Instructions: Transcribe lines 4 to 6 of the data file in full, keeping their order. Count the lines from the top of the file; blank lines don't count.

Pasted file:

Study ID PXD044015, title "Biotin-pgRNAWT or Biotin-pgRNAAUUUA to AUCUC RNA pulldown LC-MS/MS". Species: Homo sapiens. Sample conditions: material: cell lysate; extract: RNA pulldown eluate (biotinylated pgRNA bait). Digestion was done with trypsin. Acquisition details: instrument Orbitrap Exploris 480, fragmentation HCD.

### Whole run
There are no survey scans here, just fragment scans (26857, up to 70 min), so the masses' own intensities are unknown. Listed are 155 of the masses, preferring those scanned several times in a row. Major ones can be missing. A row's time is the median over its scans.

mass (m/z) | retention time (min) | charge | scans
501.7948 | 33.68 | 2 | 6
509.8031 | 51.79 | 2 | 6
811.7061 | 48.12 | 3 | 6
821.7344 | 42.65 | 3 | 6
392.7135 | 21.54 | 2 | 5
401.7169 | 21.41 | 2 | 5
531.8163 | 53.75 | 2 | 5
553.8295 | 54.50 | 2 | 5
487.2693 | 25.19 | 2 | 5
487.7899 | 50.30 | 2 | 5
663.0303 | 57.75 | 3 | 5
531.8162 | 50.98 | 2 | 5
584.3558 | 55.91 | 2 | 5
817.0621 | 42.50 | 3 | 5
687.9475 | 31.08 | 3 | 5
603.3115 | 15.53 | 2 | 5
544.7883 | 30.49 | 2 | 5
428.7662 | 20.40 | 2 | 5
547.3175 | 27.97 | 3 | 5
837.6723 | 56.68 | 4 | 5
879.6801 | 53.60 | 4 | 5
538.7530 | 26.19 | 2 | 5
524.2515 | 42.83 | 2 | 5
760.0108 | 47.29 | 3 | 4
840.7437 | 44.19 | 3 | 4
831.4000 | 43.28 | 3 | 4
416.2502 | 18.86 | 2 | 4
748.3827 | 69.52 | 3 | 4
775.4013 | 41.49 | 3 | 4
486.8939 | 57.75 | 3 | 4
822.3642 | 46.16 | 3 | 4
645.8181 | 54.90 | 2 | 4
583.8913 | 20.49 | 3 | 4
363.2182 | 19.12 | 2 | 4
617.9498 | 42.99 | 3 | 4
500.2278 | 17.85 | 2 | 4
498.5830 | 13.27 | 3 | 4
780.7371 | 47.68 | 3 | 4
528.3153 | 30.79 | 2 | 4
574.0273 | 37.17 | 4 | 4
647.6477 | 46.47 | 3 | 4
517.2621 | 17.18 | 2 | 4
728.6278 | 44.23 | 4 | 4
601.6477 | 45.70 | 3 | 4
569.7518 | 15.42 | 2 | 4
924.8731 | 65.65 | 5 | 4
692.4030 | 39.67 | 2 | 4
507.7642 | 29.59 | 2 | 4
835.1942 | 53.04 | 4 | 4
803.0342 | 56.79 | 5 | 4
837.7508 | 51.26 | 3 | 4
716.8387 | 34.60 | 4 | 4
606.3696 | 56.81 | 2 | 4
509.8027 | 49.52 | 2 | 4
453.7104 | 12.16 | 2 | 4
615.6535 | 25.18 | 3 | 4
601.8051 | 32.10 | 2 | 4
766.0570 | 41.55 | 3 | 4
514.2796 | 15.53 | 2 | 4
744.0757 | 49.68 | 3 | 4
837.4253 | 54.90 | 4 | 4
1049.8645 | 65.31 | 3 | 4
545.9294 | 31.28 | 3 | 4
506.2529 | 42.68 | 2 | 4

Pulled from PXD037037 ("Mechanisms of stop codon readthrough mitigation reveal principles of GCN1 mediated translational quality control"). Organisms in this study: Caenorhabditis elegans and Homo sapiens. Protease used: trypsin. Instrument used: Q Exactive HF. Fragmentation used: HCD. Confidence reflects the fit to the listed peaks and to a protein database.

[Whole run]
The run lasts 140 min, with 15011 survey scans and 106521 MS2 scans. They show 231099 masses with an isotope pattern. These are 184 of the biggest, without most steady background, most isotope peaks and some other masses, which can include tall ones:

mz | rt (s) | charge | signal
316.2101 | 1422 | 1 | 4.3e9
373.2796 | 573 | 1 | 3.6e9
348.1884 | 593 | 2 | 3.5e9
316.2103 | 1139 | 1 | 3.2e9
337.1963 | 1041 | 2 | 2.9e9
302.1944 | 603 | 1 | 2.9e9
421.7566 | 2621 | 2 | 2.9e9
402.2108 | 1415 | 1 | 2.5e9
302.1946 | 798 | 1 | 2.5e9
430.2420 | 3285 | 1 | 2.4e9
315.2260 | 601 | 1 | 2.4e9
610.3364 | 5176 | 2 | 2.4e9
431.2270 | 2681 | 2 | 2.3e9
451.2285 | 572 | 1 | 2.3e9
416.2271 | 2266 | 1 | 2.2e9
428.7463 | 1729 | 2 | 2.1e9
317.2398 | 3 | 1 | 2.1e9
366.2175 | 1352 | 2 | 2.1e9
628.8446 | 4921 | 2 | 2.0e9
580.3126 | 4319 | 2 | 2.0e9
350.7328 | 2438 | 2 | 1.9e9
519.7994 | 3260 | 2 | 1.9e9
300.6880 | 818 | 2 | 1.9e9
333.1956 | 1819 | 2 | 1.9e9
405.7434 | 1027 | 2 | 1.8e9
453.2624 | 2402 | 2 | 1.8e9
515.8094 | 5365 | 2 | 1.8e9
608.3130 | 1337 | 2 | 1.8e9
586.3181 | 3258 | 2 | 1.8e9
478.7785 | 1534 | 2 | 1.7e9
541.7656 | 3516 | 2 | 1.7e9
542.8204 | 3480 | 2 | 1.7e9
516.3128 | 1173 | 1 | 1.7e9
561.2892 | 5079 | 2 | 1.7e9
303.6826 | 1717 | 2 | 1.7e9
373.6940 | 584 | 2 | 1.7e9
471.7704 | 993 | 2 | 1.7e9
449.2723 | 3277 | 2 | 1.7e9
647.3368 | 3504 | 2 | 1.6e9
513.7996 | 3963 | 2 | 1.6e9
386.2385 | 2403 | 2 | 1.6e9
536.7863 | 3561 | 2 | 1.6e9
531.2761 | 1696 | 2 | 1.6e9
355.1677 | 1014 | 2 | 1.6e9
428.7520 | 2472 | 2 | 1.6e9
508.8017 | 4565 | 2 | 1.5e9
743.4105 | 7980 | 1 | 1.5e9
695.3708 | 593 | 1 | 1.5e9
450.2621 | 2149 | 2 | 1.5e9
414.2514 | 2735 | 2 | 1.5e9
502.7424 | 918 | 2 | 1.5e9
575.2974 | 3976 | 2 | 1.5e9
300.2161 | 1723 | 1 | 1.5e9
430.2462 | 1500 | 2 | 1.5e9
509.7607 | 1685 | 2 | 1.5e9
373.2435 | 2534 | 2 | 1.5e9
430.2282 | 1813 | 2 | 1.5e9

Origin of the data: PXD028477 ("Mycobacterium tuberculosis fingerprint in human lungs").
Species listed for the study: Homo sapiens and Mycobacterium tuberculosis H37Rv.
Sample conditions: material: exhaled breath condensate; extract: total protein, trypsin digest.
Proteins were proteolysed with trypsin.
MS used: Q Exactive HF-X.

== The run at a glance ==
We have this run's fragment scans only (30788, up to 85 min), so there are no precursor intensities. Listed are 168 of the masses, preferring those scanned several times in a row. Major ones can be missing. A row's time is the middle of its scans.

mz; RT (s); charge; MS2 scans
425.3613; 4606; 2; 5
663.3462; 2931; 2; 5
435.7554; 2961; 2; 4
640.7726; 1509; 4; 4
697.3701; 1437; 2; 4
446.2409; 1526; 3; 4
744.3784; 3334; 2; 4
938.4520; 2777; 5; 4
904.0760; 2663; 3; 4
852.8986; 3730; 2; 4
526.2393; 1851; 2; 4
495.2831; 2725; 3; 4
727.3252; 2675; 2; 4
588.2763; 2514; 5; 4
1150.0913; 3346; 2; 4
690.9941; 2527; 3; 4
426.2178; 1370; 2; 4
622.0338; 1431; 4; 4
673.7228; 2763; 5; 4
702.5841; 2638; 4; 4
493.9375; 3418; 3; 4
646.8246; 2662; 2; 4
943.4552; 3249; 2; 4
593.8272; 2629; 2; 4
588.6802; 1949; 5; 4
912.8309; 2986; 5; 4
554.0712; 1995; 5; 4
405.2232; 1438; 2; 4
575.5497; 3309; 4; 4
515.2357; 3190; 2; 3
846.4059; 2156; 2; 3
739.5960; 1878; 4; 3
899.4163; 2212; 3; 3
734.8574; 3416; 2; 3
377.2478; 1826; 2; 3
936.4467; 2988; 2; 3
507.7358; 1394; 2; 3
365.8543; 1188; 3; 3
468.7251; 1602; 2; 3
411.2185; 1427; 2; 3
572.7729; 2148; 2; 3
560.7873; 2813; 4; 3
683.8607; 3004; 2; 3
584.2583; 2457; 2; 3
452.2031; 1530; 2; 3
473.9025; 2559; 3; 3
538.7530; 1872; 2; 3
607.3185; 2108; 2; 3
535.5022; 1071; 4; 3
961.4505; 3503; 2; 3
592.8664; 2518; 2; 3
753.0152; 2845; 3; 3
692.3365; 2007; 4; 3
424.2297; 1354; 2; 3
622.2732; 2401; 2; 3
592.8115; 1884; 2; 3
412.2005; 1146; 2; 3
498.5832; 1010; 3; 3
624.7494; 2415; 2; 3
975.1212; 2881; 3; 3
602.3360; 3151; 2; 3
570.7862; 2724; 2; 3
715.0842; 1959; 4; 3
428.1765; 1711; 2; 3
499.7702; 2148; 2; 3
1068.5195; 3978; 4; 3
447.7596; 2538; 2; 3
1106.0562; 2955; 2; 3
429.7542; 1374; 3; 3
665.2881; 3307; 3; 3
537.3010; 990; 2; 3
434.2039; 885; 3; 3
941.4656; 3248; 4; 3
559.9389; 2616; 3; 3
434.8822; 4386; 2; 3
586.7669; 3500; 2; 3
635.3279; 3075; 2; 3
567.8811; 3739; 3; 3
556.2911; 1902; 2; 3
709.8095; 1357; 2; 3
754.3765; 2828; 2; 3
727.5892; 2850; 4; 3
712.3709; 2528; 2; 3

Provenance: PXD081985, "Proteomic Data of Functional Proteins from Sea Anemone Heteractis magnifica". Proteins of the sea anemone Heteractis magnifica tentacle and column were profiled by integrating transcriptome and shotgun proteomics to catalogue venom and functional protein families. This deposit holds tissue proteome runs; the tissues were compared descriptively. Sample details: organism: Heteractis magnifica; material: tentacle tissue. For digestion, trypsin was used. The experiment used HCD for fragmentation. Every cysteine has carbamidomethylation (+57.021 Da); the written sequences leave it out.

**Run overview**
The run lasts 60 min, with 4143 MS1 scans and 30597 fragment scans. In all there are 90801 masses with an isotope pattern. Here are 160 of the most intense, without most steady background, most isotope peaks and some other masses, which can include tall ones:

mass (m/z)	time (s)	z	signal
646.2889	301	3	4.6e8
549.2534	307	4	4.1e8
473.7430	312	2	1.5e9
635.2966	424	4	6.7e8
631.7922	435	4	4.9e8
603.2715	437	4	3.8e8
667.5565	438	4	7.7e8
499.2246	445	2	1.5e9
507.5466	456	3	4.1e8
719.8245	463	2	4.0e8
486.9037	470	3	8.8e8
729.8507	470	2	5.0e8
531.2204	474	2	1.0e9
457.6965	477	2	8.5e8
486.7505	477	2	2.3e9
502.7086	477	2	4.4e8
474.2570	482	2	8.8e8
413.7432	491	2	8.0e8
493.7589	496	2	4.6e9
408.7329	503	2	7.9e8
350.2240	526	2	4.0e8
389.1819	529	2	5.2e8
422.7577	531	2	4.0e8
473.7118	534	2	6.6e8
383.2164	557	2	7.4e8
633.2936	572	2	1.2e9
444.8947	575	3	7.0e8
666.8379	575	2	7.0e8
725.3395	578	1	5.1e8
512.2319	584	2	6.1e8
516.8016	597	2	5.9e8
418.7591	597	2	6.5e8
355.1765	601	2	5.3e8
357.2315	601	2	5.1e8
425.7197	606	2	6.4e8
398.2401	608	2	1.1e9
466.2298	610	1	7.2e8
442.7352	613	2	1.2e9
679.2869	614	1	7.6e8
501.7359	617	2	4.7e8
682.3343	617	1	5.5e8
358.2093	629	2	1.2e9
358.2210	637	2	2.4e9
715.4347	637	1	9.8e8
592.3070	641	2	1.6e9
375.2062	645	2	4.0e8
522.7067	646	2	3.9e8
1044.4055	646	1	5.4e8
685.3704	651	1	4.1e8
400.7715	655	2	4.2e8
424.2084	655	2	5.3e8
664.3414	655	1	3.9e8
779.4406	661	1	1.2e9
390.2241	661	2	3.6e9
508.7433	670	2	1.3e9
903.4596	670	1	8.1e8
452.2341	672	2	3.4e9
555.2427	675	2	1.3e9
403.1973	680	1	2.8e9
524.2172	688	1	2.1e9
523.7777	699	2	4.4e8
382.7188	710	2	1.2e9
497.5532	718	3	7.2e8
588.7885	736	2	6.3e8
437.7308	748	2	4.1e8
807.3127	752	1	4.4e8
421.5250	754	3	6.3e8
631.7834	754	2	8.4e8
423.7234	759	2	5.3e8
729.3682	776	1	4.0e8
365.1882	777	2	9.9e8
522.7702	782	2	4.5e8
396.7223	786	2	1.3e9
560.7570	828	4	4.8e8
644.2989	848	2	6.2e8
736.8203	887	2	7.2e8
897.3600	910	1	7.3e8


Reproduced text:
mass (m/z) | retention time (min) | charge | scans
501.7948 | 33.68 | 2 | 6
509.8031 | 51.79 | 2 | 6